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Electricity conservation called for between 3-7 pm until heat subsides

AUSTIN – The Electric Reliability Council of Texas, Inc. (ERCOT), system operator for the state’s bulk electricity transmission grid, is reminding businesses and consumers that conservation is needed during peak electricity hours this week from 3 to 7 pm. as the record-high summer temperatures continue throughout the state.

Conservation will prevent power outages and prevent rotating outages.

ERCOT set a new all-time peak demand three times last week. The current record is 68,294 MW, which occurred Aug. 3, between 4-5 p.m. One megawatt of power is enough electricity to power about 200 homes in Texas during hot weather when air conditioners are running for long periods of time.

“We really appreciate the efforts of consumers and businesses all this week to reduce their electricity use during the peak hours,” said Kent Saathoff, vice president of system planning and operations. “We expect to continue calling for conservation until the high temperatures subside.”

Power Warnings are issued by the electric grid operator, the Electric Reliability Council of Texas (ERCOT), when there is a high risk that rotating outages will be needed to reduce load.

The emergency procedures are a progressive series of steps that allow ERCOT to bring on uncommitted generation and power from other grids. If the situation does not improve, ERCOT will first drop load resources (a market-based demand response program) and other resources under contract to be interrupted during an emergency. Only as a last resort (Power Emergency) to avoid the risk of a complete blackout does ERCOT ask utilities to reduce demand by dropping load through rotating outages.

Rotating outages are controlled, temporary interruptions of electrical service initiated by each utility when supplies of reserve power are exhausted. Without this safety valve, generators would overload and begin shutting down to avoid damage, risking a domino effect of a region-wide outage.

The outages are typically limited to 15-45 minutes before being rotated to a different neighborhood. Some customers may experience longer outages if power surges cause equipment failure during the restoration process. Customers can minimize power surges by turning off appliances, lights and other equipment, except for one task light to determine when power has been restored.

Consumers should contact the utility company/ transmission provider listed on their electric bill for information about power outages at their homes or business, or about rotating outage procedures for their area.

Conservation Tips

Consumers can help by shutting off unnecessary lights and electrical appliances between 3 and 7 p.m., and delaying laundry and other activities requiring electricity-consuming appliances until later in the evening.

Other conservation tips from the Public Utility Commission’s “Powerful Advice” include:

  • Turn off all unnecessary lights, appliances, and electronic equipment.
  • When at home, close blinds and drapes that get direct sun, set air conditioning thermostats to 78 degrees or higher, and use fans in occupied rooms to feel cooler.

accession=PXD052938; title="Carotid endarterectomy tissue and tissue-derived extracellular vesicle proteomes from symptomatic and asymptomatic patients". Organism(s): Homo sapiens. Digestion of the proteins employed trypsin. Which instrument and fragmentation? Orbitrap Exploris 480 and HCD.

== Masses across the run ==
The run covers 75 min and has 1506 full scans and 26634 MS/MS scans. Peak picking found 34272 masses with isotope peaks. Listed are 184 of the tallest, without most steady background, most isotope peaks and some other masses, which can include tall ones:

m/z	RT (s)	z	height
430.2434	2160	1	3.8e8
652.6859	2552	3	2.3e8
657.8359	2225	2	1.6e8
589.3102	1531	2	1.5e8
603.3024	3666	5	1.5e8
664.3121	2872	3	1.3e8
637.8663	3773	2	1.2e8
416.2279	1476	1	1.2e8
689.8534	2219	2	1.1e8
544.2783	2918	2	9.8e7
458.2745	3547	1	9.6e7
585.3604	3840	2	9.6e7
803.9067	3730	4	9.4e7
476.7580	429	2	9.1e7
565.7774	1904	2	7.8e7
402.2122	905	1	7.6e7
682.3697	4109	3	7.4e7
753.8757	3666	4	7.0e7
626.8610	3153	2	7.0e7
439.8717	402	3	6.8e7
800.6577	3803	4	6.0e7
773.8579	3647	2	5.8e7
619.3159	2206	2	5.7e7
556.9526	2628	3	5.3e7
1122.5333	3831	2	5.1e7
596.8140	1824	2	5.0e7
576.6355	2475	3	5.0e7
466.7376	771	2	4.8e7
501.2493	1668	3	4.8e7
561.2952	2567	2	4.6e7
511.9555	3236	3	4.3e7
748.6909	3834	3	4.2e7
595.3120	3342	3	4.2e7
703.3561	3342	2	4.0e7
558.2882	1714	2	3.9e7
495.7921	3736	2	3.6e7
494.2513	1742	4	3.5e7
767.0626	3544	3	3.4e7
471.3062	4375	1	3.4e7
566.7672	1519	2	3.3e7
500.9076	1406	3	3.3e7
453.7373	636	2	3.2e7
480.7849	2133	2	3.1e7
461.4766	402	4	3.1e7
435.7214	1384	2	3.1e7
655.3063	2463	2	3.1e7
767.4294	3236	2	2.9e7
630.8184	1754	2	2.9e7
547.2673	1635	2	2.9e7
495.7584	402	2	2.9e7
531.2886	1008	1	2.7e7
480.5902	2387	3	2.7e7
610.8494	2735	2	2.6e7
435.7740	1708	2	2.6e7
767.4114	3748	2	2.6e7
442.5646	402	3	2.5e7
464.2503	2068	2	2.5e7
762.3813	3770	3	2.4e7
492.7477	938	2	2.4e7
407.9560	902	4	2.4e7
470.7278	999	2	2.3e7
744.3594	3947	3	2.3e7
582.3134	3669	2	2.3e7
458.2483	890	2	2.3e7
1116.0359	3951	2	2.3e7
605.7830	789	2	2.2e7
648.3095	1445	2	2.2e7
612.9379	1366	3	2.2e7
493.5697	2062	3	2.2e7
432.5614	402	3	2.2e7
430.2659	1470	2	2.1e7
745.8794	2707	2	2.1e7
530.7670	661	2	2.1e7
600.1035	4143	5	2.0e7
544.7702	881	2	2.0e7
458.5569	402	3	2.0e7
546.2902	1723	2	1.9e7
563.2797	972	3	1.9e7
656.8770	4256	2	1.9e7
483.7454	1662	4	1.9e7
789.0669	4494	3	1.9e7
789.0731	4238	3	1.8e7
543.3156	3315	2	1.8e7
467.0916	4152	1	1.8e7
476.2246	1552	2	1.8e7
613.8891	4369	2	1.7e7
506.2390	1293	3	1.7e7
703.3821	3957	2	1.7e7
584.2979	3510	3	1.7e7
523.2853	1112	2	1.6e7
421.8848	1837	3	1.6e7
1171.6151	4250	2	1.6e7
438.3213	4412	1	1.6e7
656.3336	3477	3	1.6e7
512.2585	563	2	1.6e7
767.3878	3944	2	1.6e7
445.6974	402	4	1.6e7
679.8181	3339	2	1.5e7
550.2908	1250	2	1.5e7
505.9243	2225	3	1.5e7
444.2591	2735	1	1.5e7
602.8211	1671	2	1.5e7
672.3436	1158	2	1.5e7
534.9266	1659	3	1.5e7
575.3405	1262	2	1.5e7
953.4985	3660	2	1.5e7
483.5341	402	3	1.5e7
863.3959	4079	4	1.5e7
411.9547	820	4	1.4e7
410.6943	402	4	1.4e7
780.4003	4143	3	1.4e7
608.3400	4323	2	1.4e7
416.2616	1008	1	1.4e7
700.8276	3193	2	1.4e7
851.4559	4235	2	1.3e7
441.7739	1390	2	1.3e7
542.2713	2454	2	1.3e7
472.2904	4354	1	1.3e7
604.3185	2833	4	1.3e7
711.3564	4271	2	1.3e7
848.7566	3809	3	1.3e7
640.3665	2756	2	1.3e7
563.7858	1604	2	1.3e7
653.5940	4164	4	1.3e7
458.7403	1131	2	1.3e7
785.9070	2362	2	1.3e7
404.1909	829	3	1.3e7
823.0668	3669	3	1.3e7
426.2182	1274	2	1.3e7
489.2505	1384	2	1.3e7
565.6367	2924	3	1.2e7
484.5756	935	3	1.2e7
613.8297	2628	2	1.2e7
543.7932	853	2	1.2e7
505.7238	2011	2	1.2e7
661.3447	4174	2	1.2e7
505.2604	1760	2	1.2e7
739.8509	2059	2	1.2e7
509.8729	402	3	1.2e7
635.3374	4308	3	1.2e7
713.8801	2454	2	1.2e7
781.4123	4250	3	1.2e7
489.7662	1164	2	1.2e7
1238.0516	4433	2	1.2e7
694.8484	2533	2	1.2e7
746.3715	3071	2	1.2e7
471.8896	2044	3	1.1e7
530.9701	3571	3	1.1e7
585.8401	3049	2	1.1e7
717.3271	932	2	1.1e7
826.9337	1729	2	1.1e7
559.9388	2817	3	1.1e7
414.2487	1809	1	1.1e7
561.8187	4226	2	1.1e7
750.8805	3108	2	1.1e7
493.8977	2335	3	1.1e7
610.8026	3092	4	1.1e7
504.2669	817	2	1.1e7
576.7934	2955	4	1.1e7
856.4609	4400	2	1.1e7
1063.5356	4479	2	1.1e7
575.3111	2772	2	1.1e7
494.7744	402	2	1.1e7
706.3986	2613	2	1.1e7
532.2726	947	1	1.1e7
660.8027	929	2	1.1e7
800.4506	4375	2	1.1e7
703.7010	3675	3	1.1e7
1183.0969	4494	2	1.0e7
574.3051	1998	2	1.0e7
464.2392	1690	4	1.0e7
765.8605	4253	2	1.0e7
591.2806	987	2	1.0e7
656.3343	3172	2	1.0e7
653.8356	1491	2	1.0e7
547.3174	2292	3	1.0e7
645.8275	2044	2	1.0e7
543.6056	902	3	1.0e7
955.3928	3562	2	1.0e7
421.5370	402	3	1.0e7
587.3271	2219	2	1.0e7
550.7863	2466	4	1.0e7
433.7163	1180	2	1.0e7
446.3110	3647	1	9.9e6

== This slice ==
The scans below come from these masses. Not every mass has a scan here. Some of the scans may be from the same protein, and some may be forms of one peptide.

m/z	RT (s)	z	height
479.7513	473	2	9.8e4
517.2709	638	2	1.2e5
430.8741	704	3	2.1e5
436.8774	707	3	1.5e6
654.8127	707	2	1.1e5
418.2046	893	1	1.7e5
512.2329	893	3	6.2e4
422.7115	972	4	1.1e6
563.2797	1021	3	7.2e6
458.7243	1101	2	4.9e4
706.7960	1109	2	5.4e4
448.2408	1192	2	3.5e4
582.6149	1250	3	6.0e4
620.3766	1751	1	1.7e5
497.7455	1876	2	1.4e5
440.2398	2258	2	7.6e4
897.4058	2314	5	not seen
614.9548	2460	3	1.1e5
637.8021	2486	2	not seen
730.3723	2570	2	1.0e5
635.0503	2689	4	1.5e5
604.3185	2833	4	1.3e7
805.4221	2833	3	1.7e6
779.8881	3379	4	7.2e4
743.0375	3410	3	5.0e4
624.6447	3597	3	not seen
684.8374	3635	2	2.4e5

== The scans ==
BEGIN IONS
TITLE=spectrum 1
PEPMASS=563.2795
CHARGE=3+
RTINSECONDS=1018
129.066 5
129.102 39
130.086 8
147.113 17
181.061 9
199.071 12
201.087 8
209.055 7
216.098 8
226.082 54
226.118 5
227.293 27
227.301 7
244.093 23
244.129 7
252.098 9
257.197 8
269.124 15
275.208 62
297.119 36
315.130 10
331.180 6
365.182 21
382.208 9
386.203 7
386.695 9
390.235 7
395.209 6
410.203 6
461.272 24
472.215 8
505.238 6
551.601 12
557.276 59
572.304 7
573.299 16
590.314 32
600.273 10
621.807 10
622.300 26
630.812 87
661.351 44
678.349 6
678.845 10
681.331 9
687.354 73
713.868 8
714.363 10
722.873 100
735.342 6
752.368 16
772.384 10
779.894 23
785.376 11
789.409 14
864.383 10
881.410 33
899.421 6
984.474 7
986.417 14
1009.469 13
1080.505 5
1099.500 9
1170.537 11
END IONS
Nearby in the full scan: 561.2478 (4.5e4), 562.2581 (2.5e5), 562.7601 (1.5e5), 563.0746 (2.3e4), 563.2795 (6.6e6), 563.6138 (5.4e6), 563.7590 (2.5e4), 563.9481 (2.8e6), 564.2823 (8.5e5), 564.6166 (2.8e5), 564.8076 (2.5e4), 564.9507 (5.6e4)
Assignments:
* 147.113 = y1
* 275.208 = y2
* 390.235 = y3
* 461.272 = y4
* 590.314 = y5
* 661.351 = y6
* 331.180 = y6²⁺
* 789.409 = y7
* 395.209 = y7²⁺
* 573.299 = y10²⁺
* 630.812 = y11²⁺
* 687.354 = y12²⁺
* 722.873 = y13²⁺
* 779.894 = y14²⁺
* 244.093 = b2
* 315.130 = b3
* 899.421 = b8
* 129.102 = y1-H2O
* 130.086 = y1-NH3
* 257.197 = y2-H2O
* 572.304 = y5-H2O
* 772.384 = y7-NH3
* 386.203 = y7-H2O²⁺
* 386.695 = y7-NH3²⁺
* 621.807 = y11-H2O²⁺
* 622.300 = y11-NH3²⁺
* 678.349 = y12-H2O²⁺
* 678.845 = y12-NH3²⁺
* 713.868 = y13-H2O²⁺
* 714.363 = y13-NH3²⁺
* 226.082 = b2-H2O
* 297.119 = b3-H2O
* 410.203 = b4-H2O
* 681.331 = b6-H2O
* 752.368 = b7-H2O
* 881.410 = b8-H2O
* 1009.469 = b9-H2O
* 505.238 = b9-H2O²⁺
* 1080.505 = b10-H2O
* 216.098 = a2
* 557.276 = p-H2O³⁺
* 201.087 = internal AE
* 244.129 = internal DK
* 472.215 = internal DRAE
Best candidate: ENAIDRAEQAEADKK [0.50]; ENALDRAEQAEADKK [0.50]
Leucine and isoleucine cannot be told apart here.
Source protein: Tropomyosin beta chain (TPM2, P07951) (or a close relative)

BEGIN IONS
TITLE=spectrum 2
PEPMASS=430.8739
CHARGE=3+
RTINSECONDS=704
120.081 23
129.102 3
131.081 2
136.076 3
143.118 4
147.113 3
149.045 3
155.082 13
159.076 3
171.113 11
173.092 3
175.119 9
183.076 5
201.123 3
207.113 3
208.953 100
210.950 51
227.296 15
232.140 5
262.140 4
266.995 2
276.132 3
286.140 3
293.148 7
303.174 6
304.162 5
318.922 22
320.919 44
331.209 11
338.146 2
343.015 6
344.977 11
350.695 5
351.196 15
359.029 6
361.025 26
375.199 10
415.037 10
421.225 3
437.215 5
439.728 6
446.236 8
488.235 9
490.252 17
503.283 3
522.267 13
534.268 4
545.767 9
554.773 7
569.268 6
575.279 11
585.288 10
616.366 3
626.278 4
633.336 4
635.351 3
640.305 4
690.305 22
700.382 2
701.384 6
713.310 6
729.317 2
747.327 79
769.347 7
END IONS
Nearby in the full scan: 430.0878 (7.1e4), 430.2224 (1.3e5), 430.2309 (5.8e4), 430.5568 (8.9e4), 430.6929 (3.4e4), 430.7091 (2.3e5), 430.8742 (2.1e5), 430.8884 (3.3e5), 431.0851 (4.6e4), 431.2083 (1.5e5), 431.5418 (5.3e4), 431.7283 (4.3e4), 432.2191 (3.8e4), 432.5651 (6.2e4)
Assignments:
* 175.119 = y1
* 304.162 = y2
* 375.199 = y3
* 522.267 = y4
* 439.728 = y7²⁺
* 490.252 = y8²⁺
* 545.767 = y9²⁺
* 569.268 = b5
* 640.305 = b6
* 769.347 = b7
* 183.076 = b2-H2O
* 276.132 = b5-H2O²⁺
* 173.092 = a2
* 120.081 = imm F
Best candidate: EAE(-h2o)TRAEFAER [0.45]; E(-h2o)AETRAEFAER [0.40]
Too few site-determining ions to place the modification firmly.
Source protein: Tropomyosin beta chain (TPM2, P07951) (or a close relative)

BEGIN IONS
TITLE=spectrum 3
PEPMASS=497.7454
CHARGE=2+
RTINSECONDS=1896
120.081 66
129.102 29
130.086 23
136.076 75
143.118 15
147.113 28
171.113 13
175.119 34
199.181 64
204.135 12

• When away from home, set air conditioning thermostats to 85 degrees and turn all fans off before you leave. Block the sun by closing blinds or drapes on windows that will get direct sun.
  • Do not use your dishwasher, laundry equipment, hair dryers, coffee makers, or other home appliances during the peak hours of 3 to 7 p.m.
  • Avoid opening refrigerators or freezers more than necessary.
  • Use microwaves for cooking instead of an electric range or oven.
  • Set your pool pump to run in the early morning or evening instead of the afternoon.

Businesses should minimize the use of electric lighting and electricity-consuming equipment as much as possible. Large consumers of electricity should consider shutting down or reducing non-essential production processes.

Emergency Procedures Background

The emergency procedures are a progressive series of steps that allow ERCOT to bring on power from other grids if available, beginning with a Power Watch (Energy Emergency Alert Level 1).

If the situation does not improve, ERCOT escalates to a Power Warning (Energy Emergency Alert Level 2), allowing operators to drop large commercial/industrial load resources under contract to be interrupted during an emergency.

If the capacity shortage is not relieved by the contract demand response, ERCOT escalates to a Power Emergency (Energy Emergency Alert Level 3) and will instruct utilities to reduce demand on the grid by conducting temporary outages at the local distribution level. These controlled temporary interruptions of electrical service – or rotating outages – typically last 15-45 minutes before being rotated to a different neighborhood.

Consumers should contact the utility company/ transmission provider listed on their electric bill for information about power outages at their homes or business, or about rotating outage procedures for their area.

For information, call the Public Utility Commission Consumer Hotline at 1-888-782-8777 or Office of Public Utility Counsel Consumer Assistance at 1-877-839-0363.

By J.J. Smith, Publisher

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